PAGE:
Falling international reserves, chronic current account deficits and a drop in international metal and ore prices have long convinced experts that devaluation was a question of when, not if. Some even argue it is the only way Ukraine can regain some of the competitiveness it lost to its neighbors. Over the past three months, the hryvnia has lost marginally to the dollar, but has gained relative to some regional currencies, 8.7 percent on Poland’s zloty, for example.
Nonetheless, memories of the 40 percent devaluation in 2009 have scarred Ukrainians. Thus, the relatively small jump in the exchange rate in days running up to Sept. 4 was enough to rattle nerves. During that period, the hryvnia slid at street side currency booths from around 8 relative to the US dollar, to above 8.2.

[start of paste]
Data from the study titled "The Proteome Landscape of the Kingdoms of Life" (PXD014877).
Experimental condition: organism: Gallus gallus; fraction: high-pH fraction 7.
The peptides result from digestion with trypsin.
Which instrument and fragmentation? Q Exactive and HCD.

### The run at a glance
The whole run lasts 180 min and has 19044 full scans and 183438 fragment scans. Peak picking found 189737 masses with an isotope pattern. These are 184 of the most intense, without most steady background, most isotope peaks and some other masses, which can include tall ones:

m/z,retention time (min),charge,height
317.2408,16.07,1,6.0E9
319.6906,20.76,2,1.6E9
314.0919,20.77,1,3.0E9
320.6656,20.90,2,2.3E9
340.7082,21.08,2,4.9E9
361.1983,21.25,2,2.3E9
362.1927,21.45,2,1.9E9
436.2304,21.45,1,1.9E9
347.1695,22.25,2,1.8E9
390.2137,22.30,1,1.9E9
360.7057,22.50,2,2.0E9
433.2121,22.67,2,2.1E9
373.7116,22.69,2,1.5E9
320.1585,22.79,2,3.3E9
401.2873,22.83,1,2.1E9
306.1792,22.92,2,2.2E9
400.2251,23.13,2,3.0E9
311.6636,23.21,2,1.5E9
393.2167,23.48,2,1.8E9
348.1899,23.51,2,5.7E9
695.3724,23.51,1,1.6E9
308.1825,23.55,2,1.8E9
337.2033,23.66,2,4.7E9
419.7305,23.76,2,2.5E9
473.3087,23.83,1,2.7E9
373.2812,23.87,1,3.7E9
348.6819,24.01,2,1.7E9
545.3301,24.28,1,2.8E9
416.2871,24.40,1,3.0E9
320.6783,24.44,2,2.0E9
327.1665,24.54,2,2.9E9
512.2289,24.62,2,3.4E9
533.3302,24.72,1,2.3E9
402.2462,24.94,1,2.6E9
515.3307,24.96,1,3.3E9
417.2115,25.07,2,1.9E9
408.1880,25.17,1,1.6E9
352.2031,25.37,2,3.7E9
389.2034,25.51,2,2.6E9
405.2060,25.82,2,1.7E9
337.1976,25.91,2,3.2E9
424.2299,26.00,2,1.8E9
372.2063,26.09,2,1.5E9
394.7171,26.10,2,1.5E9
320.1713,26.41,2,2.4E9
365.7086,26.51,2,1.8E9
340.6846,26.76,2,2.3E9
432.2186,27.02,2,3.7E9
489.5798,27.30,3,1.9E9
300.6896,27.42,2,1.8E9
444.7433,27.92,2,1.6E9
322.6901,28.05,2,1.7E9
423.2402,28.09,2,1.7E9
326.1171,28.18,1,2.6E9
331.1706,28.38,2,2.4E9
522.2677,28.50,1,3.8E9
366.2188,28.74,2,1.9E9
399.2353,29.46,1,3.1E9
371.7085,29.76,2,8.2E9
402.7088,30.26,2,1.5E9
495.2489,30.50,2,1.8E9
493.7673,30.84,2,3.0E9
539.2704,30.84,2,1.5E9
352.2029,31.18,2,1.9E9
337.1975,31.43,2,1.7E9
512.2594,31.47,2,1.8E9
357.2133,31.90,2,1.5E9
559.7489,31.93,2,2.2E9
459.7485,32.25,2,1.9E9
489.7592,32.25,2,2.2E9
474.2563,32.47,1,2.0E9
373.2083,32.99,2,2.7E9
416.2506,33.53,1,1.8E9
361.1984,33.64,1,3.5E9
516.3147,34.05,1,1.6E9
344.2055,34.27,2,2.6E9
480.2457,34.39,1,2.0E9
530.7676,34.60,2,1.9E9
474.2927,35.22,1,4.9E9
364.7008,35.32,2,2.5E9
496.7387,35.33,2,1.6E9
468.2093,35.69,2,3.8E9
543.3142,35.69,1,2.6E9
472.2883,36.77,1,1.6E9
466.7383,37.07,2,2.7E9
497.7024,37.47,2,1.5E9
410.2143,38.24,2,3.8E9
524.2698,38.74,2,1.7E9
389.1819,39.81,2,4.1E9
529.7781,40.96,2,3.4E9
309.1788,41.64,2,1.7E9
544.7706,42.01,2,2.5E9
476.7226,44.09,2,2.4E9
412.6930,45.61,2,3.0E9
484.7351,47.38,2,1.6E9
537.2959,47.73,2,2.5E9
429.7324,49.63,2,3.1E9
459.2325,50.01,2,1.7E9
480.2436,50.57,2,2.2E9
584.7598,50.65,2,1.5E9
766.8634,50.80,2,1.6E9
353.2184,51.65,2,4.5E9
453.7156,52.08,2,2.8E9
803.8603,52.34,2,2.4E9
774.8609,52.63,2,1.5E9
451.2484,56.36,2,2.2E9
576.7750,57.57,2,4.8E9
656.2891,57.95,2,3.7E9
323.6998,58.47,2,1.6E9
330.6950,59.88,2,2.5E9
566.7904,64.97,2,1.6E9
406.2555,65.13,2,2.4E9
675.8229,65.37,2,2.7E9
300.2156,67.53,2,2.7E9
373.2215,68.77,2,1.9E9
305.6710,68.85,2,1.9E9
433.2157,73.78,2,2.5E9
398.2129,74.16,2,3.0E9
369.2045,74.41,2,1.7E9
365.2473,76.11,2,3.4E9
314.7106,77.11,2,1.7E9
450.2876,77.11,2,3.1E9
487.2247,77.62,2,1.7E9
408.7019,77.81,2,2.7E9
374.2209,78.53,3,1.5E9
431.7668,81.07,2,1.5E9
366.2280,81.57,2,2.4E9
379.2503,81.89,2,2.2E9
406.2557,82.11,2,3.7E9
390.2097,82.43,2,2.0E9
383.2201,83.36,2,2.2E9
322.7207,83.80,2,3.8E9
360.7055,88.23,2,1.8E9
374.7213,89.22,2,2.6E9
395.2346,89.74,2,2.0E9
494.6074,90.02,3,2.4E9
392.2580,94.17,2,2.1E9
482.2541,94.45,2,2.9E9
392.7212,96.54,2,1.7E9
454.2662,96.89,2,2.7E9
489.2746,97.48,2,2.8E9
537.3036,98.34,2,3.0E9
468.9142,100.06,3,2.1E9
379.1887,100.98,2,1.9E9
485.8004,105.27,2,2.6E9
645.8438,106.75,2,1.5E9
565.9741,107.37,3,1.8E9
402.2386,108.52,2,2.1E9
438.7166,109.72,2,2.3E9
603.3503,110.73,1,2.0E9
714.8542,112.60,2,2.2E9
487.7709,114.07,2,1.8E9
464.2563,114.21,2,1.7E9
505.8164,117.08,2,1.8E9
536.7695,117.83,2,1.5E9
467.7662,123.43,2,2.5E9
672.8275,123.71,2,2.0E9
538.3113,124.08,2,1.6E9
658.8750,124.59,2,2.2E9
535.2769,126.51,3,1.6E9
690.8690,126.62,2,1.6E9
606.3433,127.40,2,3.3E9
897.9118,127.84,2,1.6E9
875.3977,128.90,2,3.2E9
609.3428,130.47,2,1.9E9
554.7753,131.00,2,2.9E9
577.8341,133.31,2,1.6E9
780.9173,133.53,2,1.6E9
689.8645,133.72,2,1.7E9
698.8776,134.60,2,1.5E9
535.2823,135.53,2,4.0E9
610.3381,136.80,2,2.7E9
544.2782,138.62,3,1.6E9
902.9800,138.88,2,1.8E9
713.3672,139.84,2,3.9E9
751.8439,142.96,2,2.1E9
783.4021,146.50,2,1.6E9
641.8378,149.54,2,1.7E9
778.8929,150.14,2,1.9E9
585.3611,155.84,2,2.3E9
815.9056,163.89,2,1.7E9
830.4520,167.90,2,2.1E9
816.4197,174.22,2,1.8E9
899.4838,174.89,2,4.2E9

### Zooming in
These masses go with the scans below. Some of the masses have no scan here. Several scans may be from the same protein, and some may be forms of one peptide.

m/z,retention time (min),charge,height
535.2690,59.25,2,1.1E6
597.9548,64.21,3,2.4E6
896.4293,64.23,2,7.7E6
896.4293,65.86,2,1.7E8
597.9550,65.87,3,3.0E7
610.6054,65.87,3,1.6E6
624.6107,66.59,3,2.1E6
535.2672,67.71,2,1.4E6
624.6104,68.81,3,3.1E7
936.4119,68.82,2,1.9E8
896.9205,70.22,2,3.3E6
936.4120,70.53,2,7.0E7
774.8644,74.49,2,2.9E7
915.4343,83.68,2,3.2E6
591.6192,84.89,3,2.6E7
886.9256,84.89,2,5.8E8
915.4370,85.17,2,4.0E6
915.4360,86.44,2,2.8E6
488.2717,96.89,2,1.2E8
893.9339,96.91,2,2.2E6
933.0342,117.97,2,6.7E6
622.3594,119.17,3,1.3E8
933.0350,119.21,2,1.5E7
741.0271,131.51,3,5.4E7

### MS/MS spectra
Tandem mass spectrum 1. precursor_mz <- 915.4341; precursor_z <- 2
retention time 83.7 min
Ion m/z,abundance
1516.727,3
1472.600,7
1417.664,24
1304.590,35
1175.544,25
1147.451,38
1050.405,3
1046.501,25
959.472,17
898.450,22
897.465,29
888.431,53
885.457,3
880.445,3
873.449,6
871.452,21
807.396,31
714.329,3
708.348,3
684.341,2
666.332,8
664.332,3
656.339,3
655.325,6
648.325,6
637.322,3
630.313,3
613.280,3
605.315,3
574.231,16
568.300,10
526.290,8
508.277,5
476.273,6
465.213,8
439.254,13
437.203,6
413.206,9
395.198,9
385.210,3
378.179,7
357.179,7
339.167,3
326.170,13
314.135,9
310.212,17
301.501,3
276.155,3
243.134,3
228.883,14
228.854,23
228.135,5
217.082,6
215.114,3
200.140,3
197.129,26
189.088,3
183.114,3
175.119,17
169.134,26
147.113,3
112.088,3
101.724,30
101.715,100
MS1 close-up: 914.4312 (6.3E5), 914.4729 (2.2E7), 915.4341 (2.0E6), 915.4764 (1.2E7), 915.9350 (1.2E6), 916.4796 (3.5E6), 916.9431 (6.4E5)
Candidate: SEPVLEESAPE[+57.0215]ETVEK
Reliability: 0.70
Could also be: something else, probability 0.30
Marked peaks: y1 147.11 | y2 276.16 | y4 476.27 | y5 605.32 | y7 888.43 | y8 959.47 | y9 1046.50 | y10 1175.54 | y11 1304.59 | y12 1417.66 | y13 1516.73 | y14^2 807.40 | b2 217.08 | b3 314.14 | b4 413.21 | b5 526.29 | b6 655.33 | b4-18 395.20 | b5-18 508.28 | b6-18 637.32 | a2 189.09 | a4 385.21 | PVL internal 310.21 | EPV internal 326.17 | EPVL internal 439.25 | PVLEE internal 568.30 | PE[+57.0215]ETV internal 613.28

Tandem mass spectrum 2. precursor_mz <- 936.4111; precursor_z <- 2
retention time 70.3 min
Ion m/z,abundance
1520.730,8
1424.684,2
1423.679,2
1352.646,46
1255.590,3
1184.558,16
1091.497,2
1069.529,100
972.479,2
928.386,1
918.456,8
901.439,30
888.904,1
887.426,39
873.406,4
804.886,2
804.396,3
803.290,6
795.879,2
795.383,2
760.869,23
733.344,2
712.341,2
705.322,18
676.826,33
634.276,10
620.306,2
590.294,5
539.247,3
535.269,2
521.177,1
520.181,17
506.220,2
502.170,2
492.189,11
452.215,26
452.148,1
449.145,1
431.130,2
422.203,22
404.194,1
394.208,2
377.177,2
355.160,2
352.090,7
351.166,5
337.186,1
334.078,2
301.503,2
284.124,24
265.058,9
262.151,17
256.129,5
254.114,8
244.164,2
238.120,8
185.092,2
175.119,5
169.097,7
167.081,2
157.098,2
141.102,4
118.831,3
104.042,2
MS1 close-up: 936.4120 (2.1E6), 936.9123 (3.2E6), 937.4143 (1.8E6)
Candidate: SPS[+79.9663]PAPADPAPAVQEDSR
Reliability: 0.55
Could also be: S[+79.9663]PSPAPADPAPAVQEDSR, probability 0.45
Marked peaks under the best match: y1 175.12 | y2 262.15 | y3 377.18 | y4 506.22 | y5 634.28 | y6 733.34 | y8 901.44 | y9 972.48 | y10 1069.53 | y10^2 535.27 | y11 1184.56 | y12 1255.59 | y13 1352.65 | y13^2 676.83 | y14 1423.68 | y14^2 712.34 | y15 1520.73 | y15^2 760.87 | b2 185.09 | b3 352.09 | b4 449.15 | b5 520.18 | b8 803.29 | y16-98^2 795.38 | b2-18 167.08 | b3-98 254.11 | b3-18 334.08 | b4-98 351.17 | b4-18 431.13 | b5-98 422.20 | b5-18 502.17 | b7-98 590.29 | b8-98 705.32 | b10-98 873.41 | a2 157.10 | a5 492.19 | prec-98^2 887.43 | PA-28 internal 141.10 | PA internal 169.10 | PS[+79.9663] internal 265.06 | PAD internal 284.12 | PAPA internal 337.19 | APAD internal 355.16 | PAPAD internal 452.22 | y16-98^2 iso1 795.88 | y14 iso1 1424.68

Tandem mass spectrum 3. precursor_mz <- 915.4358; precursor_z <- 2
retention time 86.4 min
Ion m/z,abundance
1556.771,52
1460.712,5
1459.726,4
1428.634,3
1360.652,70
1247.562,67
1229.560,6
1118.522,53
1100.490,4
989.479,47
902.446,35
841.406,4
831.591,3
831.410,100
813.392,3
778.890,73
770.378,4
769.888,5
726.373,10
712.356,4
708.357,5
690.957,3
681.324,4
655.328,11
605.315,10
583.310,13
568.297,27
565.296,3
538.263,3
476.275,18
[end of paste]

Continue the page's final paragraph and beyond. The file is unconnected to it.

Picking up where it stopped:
Investment banks currently estimate an end-year exchange rate of 8.5-8.9, highlighting that the banking sector is much more resilient than it was three years ago. Nonetheless, knowing that herd mentality could easily turn a trickle into a flood, government officials were quick to point fingers and try to reassure the population.